Bias crimes, both nationally and regionally, continue to grow exponentially. The police chiefs of Washington, D.C., Montgomery County and Fairfax County have all pointed to a dramatic increase in bias crimes in general, and specifically against the Jewish community.
In Maryland, The Charles E. Smith Jewish Day School in Rockville received a bomb threat. A student at Winston Churchill High School in Potomac who was studying the Holocaust received an anti-Semitic text. A swastika was painted on a sign at the Jewish Museum of Maryland in Baltimore. A note was left in the mailbox at the Islamic Education Society of Maryland offering money to anyone “who slaughtered Muslims” and depicted two individuals with arrows piercing their hearts. A wooden cross was set afire at the Al-Huda School in College Park.
The list goes on and on, continuing an upward trend that began in 2016. While all faith communities are vulnerable, the FBI, in its annual hate crimes report for 2016, said that for the 20th consecutive year, anti-Jewish hate crimes accounted for the majority of all religious bias crimes reported in the United States and that Muslim bias crimes had increased as well.
Synagogues, churches, mosques, religious centers, cemeteries and other nonprofits have been the targets of incitement to violence and subjected to arson, shootings, attempted bombing, death threats, robbery, vandalism, anti-Semitic graffiti, assault and intimidation. The Anti-Defamation League, in its most recent Audit of Anti-Semitic Incidents, found that from Jan. 1 to Sept. 30 of 2017, 1,299 anti-Semitic incidents had taken place across the United States, including physical assaults, vandalism and attacks on Jewish institutions. In 2016, Montgomery County saw 38 incidents of bias that were motivated toward religion; 32 incidents were directed at the Jewish community.
That’s why we at the Jewish Community Relations Council and the Orthodox Union, along with many of our faith partners, particularly in the Muslim community, in the 2017 state legislative session lobbied for the creation of the Maryland State Grant Program for Schools and Child Care Centers at Risk of Hate Crimes or Attacks, which would provide funding for both capital and operating money for security.
The measure passed unanimously in the House; the Senate approved it 41-1. With the program, Maryland became the fifth state in the nation to establish a grant to provide funds for private schools and day care centers. Maryland’s program, which is authorized but not yet funded, can provide dollars to help pay for security personnel.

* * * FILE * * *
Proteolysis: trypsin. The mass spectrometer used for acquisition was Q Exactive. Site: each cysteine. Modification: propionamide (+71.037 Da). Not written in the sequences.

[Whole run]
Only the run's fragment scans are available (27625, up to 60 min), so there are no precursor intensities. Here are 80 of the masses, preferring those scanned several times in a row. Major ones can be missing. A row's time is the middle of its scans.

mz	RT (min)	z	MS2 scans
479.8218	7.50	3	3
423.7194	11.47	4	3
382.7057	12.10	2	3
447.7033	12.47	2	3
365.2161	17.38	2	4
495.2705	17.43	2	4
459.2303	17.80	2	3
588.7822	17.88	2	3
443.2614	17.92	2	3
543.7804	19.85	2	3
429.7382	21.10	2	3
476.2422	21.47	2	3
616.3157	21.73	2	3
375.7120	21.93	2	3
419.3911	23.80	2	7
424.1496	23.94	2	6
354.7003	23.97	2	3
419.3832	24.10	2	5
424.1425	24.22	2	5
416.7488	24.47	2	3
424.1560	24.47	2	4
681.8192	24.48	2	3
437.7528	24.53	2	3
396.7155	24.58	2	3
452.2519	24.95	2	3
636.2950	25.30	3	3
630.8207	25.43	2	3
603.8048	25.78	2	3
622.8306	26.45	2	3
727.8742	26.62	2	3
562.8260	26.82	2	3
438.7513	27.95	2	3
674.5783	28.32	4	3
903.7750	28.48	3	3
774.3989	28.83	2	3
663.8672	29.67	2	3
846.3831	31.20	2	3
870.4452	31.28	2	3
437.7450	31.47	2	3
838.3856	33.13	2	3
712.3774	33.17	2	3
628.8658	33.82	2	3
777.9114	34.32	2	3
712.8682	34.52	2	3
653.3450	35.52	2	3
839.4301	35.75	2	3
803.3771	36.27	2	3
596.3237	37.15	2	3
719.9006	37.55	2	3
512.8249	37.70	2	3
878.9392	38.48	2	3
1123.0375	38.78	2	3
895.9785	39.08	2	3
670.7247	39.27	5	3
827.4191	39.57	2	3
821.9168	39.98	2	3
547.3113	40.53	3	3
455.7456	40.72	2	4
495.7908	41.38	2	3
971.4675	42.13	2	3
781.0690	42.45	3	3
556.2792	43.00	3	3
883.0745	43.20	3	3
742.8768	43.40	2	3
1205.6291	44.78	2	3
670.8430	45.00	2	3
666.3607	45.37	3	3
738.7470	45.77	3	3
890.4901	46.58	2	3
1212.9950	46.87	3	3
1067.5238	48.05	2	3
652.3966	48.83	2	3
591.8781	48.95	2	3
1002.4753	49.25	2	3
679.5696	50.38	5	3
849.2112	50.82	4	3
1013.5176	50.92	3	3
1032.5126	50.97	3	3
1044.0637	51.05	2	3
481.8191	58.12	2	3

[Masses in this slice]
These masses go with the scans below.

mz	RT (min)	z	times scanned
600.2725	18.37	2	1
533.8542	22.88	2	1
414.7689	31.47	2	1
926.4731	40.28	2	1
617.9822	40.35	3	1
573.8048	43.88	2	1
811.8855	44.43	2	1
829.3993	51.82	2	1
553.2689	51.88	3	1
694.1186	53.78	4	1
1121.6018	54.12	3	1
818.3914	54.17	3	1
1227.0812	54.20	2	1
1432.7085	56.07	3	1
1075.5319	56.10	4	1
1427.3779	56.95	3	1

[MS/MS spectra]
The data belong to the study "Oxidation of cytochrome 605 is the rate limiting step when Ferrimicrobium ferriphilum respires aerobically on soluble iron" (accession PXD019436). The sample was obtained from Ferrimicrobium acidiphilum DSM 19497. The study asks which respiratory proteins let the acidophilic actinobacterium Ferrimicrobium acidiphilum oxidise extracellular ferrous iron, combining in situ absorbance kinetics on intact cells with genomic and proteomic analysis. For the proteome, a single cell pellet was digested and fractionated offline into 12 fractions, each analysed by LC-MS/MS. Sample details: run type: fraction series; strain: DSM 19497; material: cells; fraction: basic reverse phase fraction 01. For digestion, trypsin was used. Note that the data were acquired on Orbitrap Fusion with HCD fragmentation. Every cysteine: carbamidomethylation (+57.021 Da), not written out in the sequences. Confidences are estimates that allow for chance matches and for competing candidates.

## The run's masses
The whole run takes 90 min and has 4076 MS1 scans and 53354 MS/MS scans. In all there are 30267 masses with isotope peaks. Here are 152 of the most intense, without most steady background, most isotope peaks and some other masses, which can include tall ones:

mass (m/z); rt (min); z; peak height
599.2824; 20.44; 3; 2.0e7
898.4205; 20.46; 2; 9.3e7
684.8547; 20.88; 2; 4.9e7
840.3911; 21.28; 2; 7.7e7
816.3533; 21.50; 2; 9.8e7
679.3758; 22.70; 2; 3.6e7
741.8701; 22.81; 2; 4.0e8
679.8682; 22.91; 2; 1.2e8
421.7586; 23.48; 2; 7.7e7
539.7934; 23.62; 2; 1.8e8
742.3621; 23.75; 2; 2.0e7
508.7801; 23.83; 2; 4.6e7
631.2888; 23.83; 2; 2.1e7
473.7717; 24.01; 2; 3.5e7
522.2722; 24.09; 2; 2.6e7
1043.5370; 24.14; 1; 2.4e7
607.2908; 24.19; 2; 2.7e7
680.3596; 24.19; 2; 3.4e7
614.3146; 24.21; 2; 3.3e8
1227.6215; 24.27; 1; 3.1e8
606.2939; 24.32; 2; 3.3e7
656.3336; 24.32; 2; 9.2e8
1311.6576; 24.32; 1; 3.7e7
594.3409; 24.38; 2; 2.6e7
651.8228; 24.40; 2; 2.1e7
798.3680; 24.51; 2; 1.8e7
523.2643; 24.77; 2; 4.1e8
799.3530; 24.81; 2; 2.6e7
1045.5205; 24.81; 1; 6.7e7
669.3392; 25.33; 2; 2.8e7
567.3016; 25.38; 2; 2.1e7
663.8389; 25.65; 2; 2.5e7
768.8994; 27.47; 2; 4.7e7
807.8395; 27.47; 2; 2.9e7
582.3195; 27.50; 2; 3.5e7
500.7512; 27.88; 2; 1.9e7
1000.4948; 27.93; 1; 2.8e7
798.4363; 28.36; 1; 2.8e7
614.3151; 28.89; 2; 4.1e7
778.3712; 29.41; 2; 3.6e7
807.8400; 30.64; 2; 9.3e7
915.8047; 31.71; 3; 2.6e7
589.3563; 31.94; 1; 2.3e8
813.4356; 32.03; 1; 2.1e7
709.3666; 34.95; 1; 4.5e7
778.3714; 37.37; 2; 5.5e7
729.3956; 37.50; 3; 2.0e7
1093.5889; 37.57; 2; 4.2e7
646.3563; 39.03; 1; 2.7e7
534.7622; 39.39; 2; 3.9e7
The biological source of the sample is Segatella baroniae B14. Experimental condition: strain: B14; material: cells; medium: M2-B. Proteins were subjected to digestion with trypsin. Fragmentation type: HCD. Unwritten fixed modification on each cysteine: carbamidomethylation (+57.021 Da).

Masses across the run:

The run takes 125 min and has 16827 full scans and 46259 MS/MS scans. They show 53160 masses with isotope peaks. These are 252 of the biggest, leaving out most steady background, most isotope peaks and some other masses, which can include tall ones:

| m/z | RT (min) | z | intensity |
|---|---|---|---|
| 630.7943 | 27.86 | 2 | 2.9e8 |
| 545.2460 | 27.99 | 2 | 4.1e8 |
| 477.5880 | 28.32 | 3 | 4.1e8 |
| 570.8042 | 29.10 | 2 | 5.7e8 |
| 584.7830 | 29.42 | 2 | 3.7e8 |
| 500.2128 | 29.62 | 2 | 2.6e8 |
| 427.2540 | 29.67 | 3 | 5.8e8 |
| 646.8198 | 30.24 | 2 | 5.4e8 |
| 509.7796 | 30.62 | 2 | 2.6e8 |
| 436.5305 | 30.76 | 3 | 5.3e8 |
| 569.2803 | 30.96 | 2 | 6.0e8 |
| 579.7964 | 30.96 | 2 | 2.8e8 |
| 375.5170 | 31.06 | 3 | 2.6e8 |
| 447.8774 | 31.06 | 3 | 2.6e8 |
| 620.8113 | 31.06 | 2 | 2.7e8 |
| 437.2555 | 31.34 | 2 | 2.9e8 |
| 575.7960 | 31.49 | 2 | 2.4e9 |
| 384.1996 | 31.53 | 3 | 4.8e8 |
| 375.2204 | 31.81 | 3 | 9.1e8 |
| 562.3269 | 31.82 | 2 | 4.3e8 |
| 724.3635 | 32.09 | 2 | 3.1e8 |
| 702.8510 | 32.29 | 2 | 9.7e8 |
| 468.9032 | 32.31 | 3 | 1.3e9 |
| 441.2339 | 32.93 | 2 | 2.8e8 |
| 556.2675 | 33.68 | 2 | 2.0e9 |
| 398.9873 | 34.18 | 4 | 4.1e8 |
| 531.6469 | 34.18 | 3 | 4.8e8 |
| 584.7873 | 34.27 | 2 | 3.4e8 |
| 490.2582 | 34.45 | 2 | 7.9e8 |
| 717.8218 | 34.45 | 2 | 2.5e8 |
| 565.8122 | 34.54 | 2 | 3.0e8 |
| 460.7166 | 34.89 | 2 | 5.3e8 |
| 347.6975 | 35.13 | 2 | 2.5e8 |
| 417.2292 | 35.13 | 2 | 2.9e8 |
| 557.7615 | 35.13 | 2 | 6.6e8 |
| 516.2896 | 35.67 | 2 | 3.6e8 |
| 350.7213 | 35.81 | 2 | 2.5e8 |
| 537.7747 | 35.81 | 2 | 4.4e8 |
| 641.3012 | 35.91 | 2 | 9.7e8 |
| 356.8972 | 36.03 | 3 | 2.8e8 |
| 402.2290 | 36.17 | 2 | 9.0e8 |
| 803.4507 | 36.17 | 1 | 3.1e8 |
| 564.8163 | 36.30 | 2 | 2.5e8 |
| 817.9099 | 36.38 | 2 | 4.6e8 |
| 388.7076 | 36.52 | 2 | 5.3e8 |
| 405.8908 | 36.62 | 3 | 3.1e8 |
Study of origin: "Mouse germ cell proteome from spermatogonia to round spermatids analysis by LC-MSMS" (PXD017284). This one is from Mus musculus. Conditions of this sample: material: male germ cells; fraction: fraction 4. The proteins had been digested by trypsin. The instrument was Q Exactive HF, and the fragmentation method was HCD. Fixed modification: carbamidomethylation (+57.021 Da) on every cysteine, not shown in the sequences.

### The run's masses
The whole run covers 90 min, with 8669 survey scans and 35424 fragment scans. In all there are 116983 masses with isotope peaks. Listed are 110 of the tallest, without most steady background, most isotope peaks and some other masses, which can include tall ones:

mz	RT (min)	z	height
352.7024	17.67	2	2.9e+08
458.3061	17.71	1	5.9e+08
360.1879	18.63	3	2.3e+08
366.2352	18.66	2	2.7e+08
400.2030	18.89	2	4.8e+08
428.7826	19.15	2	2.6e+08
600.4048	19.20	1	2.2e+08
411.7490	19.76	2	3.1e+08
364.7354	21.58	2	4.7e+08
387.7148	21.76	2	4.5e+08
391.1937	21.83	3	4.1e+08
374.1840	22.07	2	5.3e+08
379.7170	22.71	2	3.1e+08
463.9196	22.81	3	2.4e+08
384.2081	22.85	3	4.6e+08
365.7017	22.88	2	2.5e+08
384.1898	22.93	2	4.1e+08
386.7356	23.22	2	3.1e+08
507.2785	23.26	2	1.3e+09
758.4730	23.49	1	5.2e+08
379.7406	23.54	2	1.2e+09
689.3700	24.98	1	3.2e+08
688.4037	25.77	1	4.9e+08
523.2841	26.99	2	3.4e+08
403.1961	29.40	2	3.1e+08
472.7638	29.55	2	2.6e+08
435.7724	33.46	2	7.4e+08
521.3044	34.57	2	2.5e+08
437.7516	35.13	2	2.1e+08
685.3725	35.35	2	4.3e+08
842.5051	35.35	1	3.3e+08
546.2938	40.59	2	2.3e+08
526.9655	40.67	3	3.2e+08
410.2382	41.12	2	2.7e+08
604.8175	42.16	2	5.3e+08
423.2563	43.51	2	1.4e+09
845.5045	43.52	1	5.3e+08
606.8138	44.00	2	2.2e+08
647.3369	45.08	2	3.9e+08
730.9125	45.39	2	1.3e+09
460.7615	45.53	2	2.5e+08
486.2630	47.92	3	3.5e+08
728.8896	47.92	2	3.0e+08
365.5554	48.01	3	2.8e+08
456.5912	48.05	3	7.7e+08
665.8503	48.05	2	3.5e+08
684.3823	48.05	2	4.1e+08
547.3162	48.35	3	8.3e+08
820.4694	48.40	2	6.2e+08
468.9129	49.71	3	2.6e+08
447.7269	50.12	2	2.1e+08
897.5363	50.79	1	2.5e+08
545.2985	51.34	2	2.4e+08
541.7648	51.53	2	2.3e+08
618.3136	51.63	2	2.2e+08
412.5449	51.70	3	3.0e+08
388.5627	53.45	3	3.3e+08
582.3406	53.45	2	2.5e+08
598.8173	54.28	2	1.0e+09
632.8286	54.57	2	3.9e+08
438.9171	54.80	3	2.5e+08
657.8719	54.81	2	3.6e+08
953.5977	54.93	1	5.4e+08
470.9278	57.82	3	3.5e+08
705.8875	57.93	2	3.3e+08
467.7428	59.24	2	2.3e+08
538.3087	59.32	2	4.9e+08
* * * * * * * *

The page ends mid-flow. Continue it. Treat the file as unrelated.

Our religious institutions, including schools that are easily identifiable, are vulnerable to attack. The Department of Homeland Security (DHS) recommends protective measures that include access controls, barriers, monitoring, surveillance and other physical target hardening and preparedness investments, such as planning and training. Since 2005, the federal government has provided tens of millions in resources to bolster the physical security of at-risk nonprofits, including institutions located in Montgomery County and Baltimore, but the DHS program caps grants at $75,000. Other states and localities, such as Montgomery County, New Jersey, Ohio and New York, have provided funding to enhance the physical security of at-risk nonprofits, recognizing that states and local governments have a role. Some jurisdictions also are providing resources for operational costs including security guards.
Now it’s time for the Maryland state government to shoulder its responsibility as well, especially to ease the operating costs for security personnel. Montgomery County Jewish institutions collectively spend hundreds of thousands of additional dollars for security personnel, presenting a huge burden for these nonprofit educational facilities that should focus their limited resources on education. Nonprofits schools and day care facilities run by Jews, Muslim and other groups considered vulnerable to hate crimes and attacks require this government assistance, both for capital and personnel, to protect their institutions.
It’s up to Gov. Larry Hogan and the Maryland General Assembly to provide these funds for this statewide program. Two million dollars, which is almost a rounding error in a budget of about $40 billion, is a minor state financial investment but will have a tremendous positive impact on these institutions. In early 2017, for example, New York Gov. Andrew Cuomo announced a $25 million grant program to boost safety and security in New York’s schools and day care centers at risk because of their ideology, beliefs or missions.
Hate crimes can have a devastating effect on children. Gov. Hogan and the Maryland General Assembly can ease the burden on the schools and day care centers and help keep our children safer by providing $2 million for this program this upcoming legislative session.
–RONALD HALBER AND MAURY LITWACK
Ron Halber is executive director of the Jewish Community Relations Council of Greater Washington. Maury Litwack is director of state political affairs for the Orthodox Union.